First, Tim has turned in a pair of new Blu-ray reviews, and they’re good titles… a pair of Hammer Films classics starring Christopher Lee: Dracula Prince of Darkness (1966) from Scream Factory and Horror of Dracula (1958) now available from the Warner Archive Collection. Both are well worth your time, so enjoy the reviews.

Also today, our own Michael Coate has turned in a new History, Legacy & Showmanship column looking back at The Odd Couple (1968) in honor of the film’s 50th anniversary. The piece features a good interview with historian Rob Edelman. I think you’ll enjoy that too.

Now then… I’ve been very busy with a number of things these past few weeks, but I plan to return to reviewing Blu-ray and 4K titles in a big way right after New Year’s, likely starting with a look at Universal’s First Man. And I’m going to knock out a whole bunch of new and recent titles on both formats throughout the month of January.

In the meantime, I hope you’re all having a great and safe holiday break with your family and friends.

So enjoy every minute… and stay tuned!

(You can follow Bill on social media at these links: Twitter and Facebook)

 

Published in My Two Cents

The Odd Couple is one of the great Neil Simon comedies — if not the all-time-great Neil Simon comedy!” — Rob Edelman, author of Matthau: A Life

The Digital Bits and History, Legacy & Showmanship are pleased to present this retrospective commemorating the 50th anniversary of the release of The Odd Couple, the popular Neil Simon comedy about two divorced men with clashing personalities who become roommates.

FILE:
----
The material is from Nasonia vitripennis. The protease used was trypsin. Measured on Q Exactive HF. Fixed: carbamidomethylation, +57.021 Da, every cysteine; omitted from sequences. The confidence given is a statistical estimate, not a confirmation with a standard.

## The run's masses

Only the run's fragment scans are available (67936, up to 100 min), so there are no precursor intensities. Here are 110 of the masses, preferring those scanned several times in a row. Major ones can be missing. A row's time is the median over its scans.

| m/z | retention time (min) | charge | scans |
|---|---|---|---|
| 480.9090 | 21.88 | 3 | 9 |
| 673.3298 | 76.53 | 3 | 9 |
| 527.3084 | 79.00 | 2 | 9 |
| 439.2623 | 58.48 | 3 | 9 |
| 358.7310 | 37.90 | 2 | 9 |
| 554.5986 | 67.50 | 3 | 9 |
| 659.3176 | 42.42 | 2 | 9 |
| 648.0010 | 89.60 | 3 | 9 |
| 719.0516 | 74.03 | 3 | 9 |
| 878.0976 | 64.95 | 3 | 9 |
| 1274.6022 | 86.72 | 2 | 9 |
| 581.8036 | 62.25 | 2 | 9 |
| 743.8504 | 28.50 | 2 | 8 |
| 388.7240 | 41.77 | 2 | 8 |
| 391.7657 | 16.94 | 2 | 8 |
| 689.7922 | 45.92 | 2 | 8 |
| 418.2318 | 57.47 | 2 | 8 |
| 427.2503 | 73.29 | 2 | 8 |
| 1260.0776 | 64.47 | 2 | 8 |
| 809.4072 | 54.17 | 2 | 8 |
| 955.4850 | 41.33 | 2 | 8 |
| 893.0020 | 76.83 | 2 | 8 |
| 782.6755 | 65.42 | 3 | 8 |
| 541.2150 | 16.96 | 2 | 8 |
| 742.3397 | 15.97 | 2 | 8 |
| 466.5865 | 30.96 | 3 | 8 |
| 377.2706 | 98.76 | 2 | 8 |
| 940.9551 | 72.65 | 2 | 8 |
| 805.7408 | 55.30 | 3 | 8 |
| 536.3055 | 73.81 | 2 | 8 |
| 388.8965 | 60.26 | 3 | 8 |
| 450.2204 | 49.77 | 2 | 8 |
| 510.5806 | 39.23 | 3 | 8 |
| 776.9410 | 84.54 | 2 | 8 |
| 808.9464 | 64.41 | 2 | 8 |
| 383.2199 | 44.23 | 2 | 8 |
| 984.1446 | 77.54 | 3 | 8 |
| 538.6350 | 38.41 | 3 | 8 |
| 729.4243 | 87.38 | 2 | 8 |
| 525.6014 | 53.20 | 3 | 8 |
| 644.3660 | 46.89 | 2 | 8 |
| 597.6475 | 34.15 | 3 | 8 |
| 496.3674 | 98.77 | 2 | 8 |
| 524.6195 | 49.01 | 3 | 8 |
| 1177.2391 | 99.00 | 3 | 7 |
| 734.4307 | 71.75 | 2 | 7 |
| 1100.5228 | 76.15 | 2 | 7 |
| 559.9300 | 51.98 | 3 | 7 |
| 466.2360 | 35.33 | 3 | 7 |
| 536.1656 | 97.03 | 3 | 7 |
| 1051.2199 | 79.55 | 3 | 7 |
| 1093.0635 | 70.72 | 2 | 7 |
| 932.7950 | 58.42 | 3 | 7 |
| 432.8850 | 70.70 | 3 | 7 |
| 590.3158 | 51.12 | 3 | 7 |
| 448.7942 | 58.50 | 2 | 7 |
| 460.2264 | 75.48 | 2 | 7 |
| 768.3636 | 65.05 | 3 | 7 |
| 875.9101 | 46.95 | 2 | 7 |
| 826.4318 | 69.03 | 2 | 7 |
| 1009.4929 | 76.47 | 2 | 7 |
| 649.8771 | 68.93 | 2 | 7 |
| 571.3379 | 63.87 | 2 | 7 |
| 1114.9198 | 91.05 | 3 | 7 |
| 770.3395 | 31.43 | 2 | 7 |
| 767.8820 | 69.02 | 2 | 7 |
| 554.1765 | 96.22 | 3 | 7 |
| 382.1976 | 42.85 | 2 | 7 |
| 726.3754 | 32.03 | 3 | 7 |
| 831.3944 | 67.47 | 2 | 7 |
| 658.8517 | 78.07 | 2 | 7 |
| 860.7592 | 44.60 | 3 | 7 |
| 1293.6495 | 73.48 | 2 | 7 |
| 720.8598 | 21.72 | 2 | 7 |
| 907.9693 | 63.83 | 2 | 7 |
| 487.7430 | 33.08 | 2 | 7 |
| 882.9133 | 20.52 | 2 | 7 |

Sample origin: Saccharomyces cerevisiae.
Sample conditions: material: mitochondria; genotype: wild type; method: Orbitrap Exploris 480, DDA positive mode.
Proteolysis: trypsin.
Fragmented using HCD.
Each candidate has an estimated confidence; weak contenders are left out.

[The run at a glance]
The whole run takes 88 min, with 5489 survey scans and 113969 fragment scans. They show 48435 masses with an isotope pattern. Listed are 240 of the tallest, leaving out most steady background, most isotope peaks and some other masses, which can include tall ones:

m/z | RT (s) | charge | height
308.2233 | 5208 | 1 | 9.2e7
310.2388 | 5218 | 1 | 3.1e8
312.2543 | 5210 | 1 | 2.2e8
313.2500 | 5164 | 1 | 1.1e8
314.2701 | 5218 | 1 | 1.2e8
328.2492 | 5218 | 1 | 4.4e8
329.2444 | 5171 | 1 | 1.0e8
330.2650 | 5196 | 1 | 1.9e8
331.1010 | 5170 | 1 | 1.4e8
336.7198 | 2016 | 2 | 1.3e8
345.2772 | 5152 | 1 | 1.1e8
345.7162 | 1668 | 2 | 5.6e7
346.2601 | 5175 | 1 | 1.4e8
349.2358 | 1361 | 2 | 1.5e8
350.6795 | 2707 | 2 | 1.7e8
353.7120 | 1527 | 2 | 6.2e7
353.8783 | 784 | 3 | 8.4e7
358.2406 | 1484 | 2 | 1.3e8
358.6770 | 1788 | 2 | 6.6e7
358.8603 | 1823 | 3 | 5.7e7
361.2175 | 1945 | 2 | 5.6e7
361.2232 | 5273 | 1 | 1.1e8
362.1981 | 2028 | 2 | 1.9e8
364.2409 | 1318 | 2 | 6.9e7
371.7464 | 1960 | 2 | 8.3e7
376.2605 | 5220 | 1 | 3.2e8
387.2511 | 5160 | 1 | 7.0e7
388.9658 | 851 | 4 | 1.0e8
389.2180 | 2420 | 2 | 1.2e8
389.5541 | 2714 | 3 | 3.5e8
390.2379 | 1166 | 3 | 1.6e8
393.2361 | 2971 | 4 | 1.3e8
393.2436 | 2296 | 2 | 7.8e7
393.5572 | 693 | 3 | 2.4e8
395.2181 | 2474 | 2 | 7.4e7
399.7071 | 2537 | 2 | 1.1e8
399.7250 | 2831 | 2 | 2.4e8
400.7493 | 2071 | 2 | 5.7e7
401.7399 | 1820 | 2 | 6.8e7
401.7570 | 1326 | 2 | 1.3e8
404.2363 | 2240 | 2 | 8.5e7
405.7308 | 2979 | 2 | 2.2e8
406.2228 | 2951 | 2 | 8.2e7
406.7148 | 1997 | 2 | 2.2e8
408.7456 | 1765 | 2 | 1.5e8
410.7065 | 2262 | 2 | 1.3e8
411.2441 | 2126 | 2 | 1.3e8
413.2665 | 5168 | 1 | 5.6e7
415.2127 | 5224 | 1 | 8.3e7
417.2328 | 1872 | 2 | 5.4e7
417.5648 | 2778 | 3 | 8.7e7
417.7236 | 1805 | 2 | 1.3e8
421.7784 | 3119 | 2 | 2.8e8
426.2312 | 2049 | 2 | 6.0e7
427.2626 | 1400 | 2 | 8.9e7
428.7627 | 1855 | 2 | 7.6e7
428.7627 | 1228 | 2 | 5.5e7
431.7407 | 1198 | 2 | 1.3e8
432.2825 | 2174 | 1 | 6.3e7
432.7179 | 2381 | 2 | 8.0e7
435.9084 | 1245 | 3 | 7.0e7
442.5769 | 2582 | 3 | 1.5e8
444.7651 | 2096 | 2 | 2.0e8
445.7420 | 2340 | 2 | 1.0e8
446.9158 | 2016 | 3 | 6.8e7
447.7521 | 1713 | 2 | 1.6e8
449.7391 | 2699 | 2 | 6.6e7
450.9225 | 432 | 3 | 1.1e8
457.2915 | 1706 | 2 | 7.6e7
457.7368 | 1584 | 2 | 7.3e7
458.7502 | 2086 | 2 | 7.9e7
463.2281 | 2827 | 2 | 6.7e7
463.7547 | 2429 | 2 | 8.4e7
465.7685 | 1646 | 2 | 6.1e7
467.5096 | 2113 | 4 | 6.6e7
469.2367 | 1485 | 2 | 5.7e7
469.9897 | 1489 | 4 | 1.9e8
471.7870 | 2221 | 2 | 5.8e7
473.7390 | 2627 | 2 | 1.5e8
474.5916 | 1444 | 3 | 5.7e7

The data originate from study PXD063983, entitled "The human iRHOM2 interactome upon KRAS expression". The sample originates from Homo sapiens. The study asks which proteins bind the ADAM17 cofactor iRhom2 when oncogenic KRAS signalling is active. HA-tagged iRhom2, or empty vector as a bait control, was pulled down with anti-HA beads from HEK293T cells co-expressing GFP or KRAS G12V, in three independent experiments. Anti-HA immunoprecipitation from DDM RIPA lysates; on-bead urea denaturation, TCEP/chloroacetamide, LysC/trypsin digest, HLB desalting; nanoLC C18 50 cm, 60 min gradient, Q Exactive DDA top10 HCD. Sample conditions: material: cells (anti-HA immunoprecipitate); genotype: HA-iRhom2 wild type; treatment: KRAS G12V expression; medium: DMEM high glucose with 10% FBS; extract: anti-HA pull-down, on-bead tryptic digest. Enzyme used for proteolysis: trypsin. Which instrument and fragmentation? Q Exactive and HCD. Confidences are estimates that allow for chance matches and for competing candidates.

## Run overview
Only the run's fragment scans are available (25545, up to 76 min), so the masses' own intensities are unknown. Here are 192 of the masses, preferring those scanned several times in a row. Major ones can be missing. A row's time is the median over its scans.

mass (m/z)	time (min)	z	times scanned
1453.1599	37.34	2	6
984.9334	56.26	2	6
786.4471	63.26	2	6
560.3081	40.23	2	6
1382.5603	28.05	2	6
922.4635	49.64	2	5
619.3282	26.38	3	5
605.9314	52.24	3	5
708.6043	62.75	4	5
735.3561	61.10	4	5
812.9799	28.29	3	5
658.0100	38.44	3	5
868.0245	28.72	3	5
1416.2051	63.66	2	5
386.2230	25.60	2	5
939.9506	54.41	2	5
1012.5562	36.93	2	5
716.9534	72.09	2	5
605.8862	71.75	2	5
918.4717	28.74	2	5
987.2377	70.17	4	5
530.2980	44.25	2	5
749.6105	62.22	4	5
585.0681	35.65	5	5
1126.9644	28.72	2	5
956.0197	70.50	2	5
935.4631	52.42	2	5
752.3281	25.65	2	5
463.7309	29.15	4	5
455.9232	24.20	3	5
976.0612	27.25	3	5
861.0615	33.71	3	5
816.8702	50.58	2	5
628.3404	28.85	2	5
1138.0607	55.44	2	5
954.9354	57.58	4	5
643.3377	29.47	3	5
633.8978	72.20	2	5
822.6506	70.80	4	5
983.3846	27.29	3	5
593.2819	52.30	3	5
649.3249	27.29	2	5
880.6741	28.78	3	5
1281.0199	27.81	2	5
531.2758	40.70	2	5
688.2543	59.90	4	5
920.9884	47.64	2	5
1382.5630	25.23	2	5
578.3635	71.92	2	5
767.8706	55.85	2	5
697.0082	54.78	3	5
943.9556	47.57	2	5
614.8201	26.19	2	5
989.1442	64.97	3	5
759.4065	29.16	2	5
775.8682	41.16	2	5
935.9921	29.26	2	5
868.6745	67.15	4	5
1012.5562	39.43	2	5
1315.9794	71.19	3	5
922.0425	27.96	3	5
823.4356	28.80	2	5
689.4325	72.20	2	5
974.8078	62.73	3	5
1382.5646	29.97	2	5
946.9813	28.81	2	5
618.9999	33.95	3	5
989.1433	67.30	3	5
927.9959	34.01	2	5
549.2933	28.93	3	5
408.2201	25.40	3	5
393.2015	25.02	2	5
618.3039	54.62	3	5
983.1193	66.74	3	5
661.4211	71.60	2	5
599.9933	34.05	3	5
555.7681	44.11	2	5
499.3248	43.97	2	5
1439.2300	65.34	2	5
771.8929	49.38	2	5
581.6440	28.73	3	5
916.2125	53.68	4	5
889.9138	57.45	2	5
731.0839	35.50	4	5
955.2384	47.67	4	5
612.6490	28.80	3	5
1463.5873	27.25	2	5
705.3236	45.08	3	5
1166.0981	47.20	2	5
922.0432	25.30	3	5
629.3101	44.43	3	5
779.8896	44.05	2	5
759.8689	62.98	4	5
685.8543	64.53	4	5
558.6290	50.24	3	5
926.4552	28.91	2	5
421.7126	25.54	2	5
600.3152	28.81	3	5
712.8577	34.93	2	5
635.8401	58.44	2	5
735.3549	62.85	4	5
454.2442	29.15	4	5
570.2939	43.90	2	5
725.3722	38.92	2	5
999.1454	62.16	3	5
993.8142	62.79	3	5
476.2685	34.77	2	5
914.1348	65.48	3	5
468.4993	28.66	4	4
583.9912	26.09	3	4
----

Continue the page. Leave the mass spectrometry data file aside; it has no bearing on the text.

Featuring Walter Matthau and Jack Lemmon in their memorable roles as Oscar Madison and Felix Unger, respectively, and directed by Gene Saks (Cactus Flower, Brighton Beach Memoirs), The Odd Couple opened fifty years ago to box-office success and critical acclaim.

For the occasion The Bits features a Q&A with author, film historian and Walter Matthau biographer Rob Edelman. [Read on here...]

The Hidden Fortress is an irresistible blend of grand comic adventure with Kurosawa’s emblematic humanism and innovative craftsmanship.” — Stuart Galbraith, author of The Emperor and the Wolf: The Lives and Films of Akira Kurosawa and Toshiro Mifune

The Digital Bits and History, Legacy & Showmanship are pleased to present this retrospective commemorating the 60th anniversary of the release of The Hidden Fortress, Akira Kurosawa’s influential jidai-geki and starring long-time Kurosawa collaborator Toshiro Mifune (Seven Samurai, Throne of Blood, Yojimbo).